One of the most commonly used terms when referring to the power of a given grow light is the word lumens. For years, it has been the standard measurement of the growing capability of metal halide and high pressure sodium grow lights. The problem is that this term has been used incorrectly for over 30 years. In this article, we will explore the real meaning and correct use of lumens and further describe what you should be looking for when it comes to choosing LED grow lights that pack the most growing-power for your dollar.
What are Lumens and Lux
Lumens and lux are both measurements popular with grow light manufacturers – both HID and LED – to give potential customer a reference point for the relative brightness of various lights. In some jurisdictions, a lamp’s lumen output rating must be on the label as required by law. What we are told (and have been for years) is that the higher the lumen rating of a given light, the better, faster, bigger, etc. your plants will grow.
But there is one MAJOR problem with using Lumens as a reference point for growing plants.
By definition, a lumen is a measurement of how bright (the power) a light is perceived by the human eye. The term lux is very similar to lumen in that it measures the intensity of light, however, it also takes into account the total area covered by a given number of lumens. For now, don’t get bogged down by the technical side, just know that lux and lumen both measure the intensity of light to the human eye.
So what’s the big deal? A bright light is good, right? The sun does a pretty good job at growing things and it’s really bright. Don’t we want to mimic the sun?
Well, yes and no . . .
Lumen & Lux Are Irrelevant To Plant Growth
Unless the plants under your grow lights have eyes, lumens & lux make zero difference in how well your plants grow. Plants respond most efficiently to light that is beyond what humans can perceive so it does not necessarily matter how bright your light is. As a matter of fact, 80% or more of the light emitted by either the sun or from HID lights, goes unused by plants for photosynthesis. It is that portion of light that we humans see with our eyes and can register as being bright.
LED grow lights, or Light-Emitting Diode lamps, are an increasingly popular choice for indoor plant growing principally because they can deliver more intense light output with less energy and heat production, and they have a much longer useful life than that of high pressure sodium, fluorescent, high-intensity discharge or incandescent lamps. Most grow lamps are used commercially and industrially, but some residential use occurs. LEDs are made in several colors to mimic the ranges of natural sunlight that drive maximum photosynthesis and plant performance. LED grow lights are also popular because they can be used in standard bulb fittings and do not require special ballasts or non-standard electrical fixtures. LEDs come in 2-watt to 15-watt equivalents and in a range of sizes and colors.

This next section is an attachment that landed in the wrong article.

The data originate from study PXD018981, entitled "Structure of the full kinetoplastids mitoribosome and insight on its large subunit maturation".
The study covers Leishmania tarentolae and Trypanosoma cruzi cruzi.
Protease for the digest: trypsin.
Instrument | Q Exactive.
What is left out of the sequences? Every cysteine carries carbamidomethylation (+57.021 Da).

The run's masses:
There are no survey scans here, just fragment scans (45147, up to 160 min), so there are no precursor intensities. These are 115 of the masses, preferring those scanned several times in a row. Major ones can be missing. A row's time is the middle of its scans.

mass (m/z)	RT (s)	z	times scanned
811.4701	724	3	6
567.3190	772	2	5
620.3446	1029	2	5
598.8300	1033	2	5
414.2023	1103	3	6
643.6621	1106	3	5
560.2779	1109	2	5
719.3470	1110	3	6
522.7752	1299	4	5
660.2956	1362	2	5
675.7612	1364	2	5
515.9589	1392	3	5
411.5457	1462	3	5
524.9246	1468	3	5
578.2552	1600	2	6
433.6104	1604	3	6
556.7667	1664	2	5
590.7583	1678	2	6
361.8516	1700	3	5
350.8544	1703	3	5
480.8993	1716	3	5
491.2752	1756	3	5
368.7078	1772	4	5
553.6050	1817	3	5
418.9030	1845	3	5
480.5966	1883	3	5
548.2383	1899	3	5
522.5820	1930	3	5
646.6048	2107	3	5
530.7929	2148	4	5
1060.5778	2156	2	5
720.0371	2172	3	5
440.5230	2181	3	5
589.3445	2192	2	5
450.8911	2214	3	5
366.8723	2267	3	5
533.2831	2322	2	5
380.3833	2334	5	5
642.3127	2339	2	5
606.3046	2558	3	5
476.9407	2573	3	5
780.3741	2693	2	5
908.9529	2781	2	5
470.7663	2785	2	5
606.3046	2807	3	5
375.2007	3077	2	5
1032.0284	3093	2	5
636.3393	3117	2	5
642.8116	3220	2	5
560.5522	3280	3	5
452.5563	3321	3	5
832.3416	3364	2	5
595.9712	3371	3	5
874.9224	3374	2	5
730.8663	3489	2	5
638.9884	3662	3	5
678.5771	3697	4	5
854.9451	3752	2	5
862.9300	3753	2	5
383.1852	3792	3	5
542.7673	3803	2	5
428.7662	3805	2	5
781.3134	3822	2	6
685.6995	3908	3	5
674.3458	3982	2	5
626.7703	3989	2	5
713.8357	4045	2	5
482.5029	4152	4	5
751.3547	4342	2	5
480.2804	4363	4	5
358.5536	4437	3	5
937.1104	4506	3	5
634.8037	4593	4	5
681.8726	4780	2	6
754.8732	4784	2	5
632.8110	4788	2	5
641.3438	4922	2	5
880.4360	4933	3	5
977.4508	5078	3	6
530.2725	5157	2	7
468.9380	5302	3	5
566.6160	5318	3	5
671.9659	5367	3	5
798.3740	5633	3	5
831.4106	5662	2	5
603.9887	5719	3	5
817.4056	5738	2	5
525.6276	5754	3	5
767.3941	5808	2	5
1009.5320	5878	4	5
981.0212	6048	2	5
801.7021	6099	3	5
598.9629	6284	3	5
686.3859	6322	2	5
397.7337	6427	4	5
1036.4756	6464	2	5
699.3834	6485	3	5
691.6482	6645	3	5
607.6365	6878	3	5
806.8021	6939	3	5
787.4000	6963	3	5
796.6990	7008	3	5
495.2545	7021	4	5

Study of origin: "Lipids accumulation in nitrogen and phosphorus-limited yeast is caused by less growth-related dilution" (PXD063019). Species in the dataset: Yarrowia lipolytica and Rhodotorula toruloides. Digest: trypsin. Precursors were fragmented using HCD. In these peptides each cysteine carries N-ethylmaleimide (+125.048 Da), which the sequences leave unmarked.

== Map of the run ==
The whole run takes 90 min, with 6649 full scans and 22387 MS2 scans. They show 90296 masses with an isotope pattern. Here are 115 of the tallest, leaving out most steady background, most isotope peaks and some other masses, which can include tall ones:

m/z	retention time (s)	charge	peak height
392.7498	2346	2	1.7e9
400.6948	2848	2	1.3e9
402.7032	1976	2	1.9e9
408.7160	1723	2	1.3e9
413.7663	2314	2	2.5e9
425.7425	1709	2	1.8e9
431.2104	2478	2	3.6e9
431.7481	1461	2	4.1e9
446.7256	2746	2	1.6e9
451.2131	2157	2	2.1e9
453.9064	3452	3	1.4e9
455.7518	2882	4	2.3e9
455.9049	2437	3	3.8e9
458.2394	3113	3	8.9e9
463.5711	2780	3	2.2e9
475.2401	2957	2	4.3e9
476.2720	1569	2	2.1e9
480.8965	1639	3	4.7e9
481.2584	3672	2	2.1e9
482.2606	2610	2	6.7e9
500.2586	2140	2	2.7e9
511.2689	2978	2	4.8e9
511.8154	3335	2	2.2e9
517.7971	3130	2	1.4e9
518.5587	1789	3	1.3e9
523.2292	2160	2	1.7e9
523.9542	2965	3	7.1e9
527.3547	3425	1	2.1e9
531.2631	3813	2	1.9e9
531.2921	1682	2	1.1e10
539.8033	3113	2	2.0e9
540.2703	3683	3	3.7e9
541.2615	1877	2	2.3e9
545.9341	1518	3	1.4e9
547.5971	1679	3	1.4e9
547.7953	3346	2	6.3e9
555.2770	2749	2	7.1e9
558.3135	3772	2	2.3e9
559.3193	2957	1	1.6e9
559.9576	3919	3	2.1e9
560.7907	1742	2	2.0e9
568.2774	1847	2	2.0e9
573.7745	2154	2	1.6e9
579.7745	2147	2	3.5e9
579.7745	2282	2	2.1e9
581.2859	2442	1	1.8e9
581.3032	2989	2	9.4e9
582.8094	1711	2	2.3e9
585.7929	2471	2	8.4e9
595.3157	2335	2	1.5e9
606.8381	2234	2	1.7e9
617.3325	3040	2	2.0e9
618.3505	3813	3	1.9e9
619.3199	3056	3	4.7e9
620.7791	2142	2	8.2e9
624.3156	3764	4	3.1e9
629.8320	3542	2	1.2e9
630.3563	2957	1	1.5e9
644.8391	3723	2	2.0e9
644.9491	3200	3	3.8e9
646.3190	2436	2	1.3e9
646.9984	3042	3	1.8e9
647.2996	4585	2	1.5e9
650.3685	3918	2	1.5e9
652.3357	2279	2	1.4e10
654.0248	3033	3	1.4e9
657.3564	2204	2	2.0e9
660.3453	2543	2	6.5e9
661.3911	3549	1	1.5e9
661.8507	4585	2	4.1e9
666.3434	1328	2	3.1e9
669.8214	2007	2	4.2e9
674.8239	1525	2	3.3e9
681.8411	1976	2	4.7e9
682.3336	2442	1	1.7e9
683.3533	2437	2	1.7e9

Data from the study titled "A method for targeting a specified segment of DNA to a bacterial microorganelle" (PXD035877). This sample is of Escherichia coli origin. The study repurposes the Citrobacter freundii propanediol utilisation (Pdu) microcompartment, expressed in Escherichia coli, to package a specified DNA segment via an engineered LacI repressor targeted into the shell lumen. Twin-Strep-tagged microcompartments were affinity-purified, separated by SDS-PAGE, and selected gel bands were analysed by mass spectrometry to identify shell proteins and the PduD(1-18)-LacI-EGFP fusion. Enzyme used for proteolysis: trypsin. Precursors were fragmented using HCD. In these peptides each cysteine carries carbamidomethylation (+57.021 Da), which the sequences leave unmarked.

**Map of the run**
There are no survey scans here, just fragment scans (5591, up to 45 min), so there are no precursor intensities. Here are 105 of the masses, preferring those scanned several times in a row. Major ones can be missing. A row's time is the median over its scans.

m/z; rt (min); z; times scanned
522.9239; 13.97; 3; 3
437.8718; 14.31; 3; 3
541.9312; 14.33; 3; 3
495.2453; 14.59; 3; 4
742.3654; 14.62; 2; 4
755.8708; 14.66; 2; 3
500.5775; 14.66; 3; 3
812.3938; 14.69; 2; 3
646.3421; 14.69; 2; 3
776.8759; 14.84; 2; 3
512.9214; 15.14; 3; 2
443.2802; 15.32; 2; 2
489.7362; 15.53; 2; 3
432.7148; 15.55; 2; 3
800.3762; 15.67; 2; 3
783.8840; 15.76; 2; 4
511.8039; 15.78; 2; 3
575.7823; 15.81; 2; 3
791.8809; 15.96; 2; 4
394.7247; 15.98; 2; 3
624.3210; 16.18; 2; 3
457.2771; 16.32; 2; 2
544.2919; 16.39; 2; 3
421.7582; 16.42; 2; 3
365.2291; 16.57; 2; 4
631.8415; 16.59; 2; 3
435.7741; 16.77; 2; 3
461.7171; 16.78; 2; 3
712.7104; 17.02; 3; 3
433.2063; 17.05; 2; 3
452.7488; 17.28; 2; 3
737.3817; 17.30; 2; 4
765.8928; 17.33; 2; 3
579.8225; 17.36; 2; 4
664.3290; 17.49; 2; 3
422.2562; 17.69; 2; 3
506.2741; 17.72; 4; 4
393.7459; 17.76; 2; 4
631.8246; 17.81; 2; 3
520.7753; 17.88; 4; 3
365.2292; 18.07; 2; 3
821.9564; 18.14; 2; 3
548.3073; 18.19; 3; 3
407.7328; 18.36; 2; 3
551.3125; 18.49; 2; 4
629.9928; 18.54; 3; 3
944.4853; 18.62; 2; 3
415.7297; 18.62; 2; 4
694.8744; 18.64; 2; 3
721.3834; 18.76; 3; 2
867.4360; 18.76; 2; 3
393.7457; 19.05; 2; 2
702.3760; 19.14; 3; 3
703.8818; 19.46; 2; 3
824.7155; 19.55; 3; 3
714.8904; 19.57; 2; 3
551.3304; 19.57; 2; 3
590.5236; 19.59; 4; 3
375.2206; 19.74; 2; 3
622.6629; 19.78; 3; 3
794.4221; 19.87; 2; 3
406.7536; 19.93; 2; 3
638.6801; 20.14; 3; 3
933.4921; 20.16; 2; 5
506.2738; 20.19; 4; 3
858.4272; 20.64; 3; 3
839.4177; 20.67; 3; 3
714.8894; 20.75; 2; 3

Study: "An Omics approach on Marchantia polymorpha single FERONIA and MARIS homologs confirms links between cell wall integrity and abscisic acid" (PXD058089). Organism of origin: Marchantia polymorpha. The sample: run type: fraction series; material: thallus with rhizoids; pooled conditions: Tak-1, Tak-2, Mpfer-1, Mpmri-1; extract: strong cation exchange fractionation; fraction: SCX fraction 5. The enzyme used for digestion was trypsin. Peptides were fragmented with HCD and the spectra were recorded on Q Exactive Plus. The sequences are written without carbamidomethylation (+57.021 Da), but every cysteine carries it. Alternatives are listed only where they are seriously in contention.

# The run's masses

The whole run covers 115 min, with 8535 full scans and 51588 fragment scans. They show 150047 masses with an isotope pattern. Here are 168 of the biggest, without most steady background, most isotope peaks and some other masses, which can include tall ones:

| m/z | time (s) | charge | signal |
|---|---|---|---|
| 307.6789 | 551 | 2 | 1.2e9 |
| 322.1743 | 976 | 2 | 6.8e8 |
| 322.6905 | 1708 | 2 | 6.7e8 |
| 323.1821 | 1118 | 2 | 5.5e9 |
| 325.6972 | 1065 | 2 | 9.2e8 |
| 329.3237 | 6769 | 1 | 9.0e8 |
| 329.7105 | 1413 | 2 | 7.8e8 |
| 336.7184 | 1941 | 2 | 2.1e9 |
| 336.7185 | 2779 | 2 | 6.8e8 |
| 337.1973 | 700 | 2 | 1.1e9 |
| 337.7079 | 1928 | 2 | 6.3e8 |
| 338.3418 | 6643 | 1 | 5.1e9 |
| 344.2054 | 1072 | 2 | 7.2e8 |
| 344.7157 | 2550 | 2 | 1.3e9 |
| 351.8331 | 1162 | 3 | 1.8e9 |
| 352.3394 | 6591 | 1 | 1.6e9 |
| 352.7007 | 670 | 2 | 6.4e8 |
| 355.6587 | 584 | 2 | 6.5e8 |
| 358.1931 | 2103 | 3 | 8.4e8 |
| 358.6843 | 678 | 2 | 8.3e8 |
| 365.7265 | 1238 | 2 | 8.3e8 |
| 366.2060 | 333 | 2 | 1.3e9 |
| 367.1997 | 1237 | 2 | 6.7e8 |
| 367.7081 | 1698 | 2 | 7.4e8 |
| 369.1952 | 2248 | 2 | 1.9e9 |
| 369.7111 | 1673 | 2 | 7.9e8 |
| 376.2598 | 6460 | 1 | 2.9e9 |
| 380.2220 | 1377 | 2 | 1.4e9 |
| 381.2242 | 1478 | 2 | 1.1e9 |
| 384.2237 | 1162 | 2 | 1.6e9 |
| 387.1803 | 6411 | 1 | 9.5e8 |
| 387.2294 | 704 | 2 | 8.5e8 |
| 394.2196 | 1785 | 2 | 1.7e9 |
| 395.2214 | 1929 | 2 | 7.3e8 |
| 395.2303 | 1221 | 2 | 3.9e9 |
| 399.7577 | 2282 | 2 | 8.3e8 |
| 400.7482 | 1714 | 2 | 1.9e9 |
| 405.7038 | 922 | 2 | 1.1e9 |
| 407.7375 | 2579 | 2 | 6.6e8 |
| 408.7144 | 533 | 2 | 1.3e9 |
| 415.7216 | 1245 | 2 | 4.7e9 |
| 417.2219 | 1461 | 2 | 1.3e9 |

Determine the optimal lighting requirements for your particular plant or plants to thrive if they were living outdoors. Figure out the intensity of light and for how many hours a day it is needed. Often this information is on the plant tag or little plastic pick stuck in the soil of your plant. Online garden resources can help you make the determination if your plant is unmarked. This is what you need to mimic indoors with LEDs. If your plants grow outdoors in shade they need less light indoors. If they are vegetables and grow in full sun for 14 hours per day outdoors then that is the bar you must meet in order for the plant to thrive indoors.
Provide a mix of red spectrum and blue spectrum LEDs. Plant photosynthesis is most responsive to these two spectrums. According to research conducted by NASA, mixing at least 80 percent red LEDs and roughly 20 percent blue LEDs is a successful ratio for growing plants indoors. You can easily switch out a few of the blue LEDs for white without harming the plant growth. This will allow you to see what’s happening with your plants much more readily because white LEDs have a spectrum of green, yellow and orange, which is more easily visible to the human eye.
Adjust your LEDs to hang above your plant tops by anywhere from 5 inches to 20 inches, according to the plant’s size and light intensity requirements. Your goal is to have the plant greens showered in light to their edges but not have the light spill or be wasted on surrounding areas where there are no plants. Height adjustment of lighting helps achieve this economy as plants grow, changing in both shape and size.
Determine if your plants require light and dark periods. If so, connect your LED lights to a timer to regulate their on and off cycles to save you time, worry and labor. If your plants prefer long daylight periods and short night periods, program the automatic timer for that length of light cycle.